06/19/1997 Sarajevo

Farewell TV Address by the High Representative, Mr. Carl Bildt

In the late spring of 1995, I was asked if I was ready to put everything aside and work for peace in Bosnia. It was said to be a hopeless task. But I said yes. Everything must be done to stop the war. In my own country, I had seen the despair of the many tens of thousands of refugees coming. From Prijedor. From Foca. From Mostar. From Sarajevo.

More than two years have passed. I will go back to my own country. I have obligations there I can no longer put aside. Not least to my own children.

Bosnia today is a country where peace is gradually taking hold. Every day of peace is a possibility to make things better. But we all know that Bosnia today is also a country which has a long way to go until there is real and lasting and true peace. Many are uncertain of what the future will bring.

Let me say three things as I leave.

  • The international community will never tolerate a new war. It will not happen.
  • The international community will never tolerate the break-up of Bosnia. It will not happen.
  • The international community will never tolerate a Bosnia only dominated by one group or one people. It will not happen.

These three important messages – taken together – make up the message that the Peace Agreement is the only road ahead.

To speculate about war or secession or domination is not only to waste time and opportunities, it is to damage the prospects for peace. The main responsibility for solving the problems of your country rests with you and your leaders.

A few days ago I was walking in a small village high up on the slopes above Sarajevo. And was invited – as always in this hospitable country – for coffee. Why, did they ask, isnąt our water system working a year and a half after the end of the war? And whereever I go, these are the questions. In Drvar. In Banja Luka. In Trebinje. In Zenica. Why has not more been done to start solving the economic and social problems of the country?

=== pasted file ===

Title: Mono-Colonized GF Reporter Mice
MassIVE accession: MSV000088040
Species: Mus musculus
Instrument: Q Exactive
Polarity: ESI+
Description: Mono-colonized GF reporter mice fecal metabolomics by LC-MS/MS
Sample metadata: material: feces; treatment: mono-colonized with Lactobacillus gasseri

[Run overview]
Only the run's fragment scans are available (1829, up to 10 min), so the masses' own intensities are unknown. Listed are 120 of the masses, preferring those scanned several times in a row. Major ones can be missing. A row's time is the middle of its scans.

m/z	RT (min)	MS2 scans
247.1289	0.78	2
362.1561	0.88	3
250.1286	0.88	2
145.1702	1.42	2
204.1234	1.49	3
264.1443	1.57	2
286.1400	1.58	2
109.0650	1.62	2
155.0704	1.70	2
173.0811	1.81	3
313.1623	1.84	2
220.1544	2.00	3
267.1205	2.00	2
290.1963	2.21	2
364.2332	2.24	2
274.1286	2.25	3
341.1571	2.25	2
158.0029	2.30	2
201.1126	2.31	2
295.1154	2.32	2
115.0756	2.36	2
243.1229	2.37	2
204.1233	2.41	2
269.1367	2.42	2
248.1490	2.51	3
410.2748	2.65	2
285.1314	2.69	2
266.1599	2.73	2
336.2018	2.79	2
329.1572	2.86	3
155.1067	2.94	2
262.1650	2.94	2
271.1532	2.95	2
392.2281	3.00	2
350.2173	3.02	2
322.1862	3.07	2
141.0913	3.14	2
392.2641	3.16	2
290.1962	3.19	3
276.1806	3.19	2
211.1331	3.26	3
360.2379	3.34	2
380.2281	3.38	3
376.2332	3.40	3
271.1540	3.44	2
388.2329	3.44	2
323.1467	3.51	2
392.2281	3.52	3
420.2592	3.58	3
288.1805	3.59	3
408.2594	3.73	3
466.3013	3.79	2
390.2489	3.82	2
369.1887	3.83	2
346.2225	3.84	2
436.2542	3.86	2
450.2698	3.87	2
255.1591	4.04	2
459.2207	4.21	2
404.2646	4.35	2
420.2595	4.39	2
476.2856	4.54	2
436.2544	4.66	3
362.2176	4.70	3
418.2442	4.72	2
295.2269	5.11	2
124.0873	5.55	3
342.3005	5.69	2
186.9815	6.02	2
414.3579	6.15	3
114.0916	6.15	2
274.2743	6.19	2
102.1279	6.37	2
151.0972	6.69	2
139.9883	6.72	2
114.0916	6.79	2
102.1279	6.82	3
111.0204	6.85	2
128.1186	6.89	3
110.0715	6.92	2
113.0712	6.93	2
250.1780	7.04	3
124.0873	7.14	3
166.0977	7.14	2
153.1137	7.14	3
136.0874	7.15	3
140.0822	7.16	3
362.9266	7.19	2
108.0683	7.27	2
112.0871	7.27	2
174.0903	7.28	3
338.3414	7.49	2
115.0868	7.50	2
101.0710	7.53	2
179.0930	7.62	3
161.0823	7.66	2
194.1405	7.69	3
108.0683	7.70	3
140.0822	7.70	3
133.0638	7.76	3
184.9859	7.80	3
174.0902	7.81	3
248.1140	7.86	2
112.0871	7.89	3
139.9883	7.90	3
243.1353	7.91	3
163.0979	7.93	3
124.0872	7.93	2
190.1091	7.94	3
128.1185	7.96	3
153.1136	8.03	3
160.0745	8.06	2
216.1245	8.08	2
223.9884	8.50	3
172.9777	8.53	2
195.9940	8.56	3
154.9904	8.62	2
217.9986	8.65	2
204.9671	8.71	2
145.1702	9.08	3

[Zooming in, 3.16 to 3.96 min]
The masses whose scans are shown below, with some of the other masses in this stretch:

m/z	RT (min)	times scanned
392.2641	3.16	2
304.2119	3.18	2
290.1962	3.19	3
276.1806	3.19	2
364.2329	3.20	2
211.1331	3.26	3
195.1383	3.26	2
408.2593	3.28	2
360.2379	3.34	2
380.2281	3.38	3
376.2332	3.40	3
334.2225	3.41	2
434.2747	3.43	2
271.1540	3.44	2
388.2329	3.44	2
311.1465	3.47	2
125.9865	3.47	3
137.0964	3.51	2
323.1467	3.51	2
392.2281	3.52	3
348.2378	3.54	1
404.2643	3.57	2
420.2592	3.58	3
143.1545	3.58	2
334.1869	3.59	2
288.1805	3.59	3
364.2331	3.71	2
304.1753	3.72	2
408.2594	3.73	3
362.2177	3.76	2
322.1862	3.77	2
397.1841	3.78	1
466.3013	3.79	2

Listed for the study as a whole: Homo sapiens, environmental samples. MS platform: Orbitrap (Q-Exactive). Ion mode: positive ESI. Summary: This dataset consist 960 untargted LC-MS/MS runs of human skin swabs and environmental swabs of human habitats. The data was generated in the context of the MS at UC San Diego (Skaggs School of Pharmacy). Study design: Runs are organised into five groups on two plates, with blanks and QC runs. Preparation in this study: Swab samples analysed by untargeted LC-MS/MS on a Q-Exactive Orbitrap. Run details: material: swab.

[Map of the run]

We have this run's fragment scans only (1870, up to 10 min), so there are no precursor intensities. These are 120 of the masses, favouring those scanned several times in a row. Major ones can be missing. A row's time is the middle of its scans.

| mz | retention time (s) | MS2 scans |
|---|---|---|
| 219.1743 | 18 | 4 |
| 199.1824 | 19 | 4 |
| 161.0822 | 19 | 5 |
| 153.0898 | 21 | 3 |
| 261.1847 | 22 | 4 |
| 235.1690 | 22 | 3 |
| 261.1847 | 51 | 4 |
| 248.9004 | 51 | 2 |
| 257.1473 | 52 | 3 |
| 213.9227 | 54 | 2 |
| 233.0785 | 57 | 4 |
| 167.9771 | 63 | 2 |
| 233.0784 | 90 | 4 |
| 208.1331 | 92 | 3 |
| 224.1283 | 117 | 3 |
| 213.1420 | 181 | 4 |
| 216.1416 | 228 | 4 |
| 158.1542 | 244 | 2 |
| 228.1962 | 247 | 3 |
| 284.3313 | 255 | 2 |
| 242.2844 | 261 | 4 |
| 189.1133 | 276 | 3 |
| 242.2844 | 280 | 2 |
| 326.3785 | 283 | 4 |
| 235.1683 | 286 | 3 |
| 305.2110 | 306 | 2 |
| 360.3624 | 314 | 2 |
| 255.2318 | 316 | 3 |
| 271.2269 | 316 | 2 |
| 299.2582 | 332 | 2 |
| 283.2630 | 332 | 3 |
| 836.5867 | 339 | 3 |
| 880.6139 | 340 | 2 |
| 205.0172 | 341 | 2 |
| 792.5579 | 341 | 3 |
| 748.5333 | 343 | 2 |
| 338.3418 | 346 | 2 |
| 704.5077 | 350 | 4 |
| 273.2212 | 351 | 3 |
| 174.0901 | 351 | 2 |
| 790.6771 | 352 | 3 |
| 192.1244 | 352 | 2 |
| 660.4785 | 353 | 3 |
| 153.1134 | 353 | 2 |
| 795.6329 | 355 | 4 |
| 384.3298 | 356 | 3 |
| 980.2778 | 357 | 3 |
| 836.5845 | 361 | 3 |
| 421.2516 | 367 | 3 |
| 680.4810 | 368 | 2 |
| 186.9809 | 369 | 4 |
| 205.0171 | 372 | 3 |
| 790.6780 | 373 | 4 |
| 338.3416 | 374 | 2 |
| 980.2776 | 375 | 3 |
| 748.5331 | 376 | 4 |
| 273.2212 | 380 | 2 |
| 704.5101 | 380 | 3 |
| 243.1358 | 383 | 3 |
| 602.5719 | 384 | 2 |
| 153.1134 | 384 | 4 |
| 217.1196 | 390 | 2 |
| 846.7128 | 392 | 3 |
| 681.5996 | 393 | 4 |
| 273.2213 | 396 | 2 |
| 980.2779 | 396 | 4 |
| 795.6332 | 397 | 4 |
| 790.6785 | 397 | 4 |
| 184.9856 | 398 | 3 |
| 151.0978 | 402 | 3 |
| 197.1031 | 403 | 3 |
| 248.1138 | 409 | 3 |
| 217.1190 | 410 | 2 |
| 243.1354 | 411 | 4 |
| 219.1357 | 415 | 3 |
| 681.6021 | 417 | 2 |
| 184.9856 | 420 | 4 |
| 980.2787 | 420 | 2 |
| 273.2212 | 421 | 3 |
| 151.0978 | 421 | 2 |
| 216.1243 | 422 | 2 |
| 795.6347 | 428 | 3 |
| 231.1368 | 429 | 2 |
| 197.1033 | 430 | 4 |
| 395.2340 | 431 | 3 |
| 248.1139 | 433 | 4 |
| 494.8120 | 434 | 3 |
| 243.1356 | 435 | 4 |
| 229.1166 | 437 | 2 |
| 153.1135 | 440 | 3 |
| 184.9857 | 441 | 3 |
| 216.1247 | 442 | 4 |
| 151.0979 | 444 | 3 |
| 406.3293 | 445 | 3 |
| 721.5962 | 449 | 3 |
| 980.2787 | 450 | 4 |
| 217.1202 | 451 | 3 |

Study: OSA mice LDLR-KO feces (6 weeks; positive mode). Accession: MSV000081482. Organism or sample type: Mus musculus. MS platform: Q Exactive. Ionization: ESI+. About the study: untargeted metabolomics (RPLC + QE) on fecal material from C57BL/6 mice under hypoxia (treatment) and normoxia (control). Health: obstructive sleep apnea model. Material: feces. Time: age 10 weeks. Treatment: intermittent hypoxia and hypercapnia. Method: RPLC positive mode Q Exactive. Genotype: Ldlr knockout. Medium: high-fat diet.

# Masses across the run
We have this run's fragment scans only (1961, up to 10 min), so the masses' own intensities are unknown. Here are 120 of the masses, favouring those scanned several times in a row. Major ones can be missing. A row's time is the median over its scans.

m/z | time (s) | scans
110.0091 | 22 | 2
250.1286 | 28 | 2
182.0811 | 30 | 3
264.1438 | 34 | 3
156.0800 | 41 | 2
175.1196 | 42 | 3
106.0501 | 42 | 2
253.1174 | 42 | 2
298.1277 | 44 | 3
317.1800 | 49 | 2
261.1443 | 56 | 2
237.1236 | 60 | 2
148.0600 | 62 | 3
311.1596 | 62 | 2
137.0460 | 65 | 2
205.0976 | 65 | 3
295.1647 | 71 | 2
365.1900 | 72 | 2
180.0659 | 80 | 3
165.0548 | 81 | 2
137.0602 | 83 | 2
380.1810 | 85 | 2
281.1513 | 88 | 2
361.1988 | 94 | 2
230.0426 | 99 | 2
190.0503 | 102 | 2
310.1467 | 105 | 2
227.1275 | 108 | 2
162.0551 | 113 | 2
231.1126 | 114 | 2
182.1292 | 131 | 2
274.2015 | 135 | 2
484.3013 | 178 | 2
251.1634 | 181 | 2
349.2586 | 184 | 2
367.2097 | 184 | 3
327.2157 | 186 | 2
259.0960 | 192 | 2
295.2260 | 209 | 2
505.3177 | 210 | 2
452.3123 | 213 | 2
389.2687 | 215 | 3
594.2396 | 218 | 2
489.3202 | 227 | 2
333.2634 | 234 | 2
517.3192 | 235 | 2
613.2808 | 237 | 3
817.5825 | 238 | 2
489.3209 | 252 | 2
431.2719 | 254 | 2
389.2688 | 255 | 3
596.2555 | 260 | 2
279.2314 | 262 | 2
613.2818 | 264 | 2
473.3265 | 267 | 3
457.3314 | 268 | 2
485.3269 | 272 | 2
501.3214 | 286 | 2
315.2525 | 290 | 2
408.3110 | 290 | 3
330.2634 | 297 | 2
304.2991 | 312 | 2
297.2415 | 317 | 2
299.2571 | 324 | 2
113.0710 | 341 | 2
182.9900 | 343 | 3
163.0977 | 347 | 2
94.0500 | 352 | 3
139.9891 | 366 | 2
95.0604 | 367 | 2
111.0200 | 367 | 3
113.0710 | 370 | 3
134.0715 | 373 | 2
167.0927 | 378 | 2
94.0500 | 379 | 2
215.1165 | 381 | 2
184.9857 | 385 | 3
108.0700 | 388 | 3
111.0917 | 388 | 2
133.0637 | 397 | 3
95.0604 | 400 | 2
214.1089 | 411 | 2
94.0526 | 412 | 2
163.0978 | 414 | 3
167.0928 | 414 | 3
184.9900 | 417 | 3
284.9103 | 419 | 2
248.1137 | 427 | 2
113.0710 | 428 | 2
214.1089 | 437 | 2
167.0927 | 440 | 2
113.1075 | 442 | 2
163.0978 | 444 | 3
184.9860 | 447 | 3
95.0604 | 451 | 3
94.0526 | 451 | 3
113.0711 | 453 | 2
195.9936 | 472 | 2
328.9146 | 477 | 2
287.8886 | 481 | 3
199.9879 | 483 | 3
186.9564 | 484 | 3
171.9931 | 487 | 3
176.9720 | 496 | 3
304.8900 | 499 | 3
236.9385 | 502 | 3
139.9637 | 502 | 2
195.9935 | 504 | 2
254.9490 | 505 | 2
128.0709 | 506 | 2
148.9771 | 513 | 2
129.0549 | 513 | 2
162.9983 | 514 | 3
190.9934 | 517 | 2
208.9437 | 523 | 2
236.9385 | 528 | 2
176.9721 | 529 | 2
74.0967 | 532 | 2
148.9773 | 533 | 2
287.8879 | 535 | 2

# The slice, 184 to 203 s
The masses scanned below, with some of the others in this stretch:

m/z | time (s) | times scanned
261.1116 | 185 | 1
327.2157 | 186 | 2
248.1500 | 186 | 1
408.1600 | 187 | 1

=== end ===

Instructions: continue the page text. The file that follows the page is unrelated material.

What Bosnia need is not more nationalist speeches.

What you – Croats or Serbs or Muslims of Bosnia – need is not speeches, but water that works, electricity that is reliable, a roof over the head, a school for your children, a wage or a pension to be able to live.

And what you need is politics which deals with the future far more than with the past. The past has already happened – the future is yours to decide.

The sufferings brought by the war have been horrible.

But there is only a future for Bosnia – for your children and their children and the generations to come – if you can look more to the future than to the past. A future which is not a repetition of the past.

Nations throughout Europe have overcome war and divisions. Germans and French have united over the battlefields of Verdun. Poles and Russians have united after the massacres of Katyn.

And today you see the soldiers of armies which once were enemies – Americans and Russians, French and Germans – working together as friends for peace here in your country.

What others have done, you can do.

Jasenovac. Srebrenica. The horrors of the past can not divide for ever. Those responsible must be punished – and they will. But you must move forward in overcoming the fears of the past.

I have one message to your political leaders – be they in Bosnia, in the Federation, in the Republika Srpska:

Stop blaming each other, and stop blaming the international community, for what has not been done.

The political leaders should instead blame themselves every hour, every day they have not taken a step towards reconciliation, towards peace, towards solving all the problems of ordinary people.

There is so much to be done. There is no time to be lost.

I will now leave Bosnia and go back to my own country. My successor – Carlos Westendorp – will take over. But I will never really leave Bosnia. I have come to love your country and many of you.

Many of you have invited my to your houses on my travels across the country. Many of you have shared your sorrows, your fears and your hopes with me during these years.

I will never forget, and I will always do whatever I can to help you all. And most of all your children. They suffered more than any during the war.

And if there is one duty that you all – irrespective of nationality, of religious belief or political persuasion – have – it is to make certain that what happened to them yesterday will never ever happen to them or to their children or to their grandchildren in the future.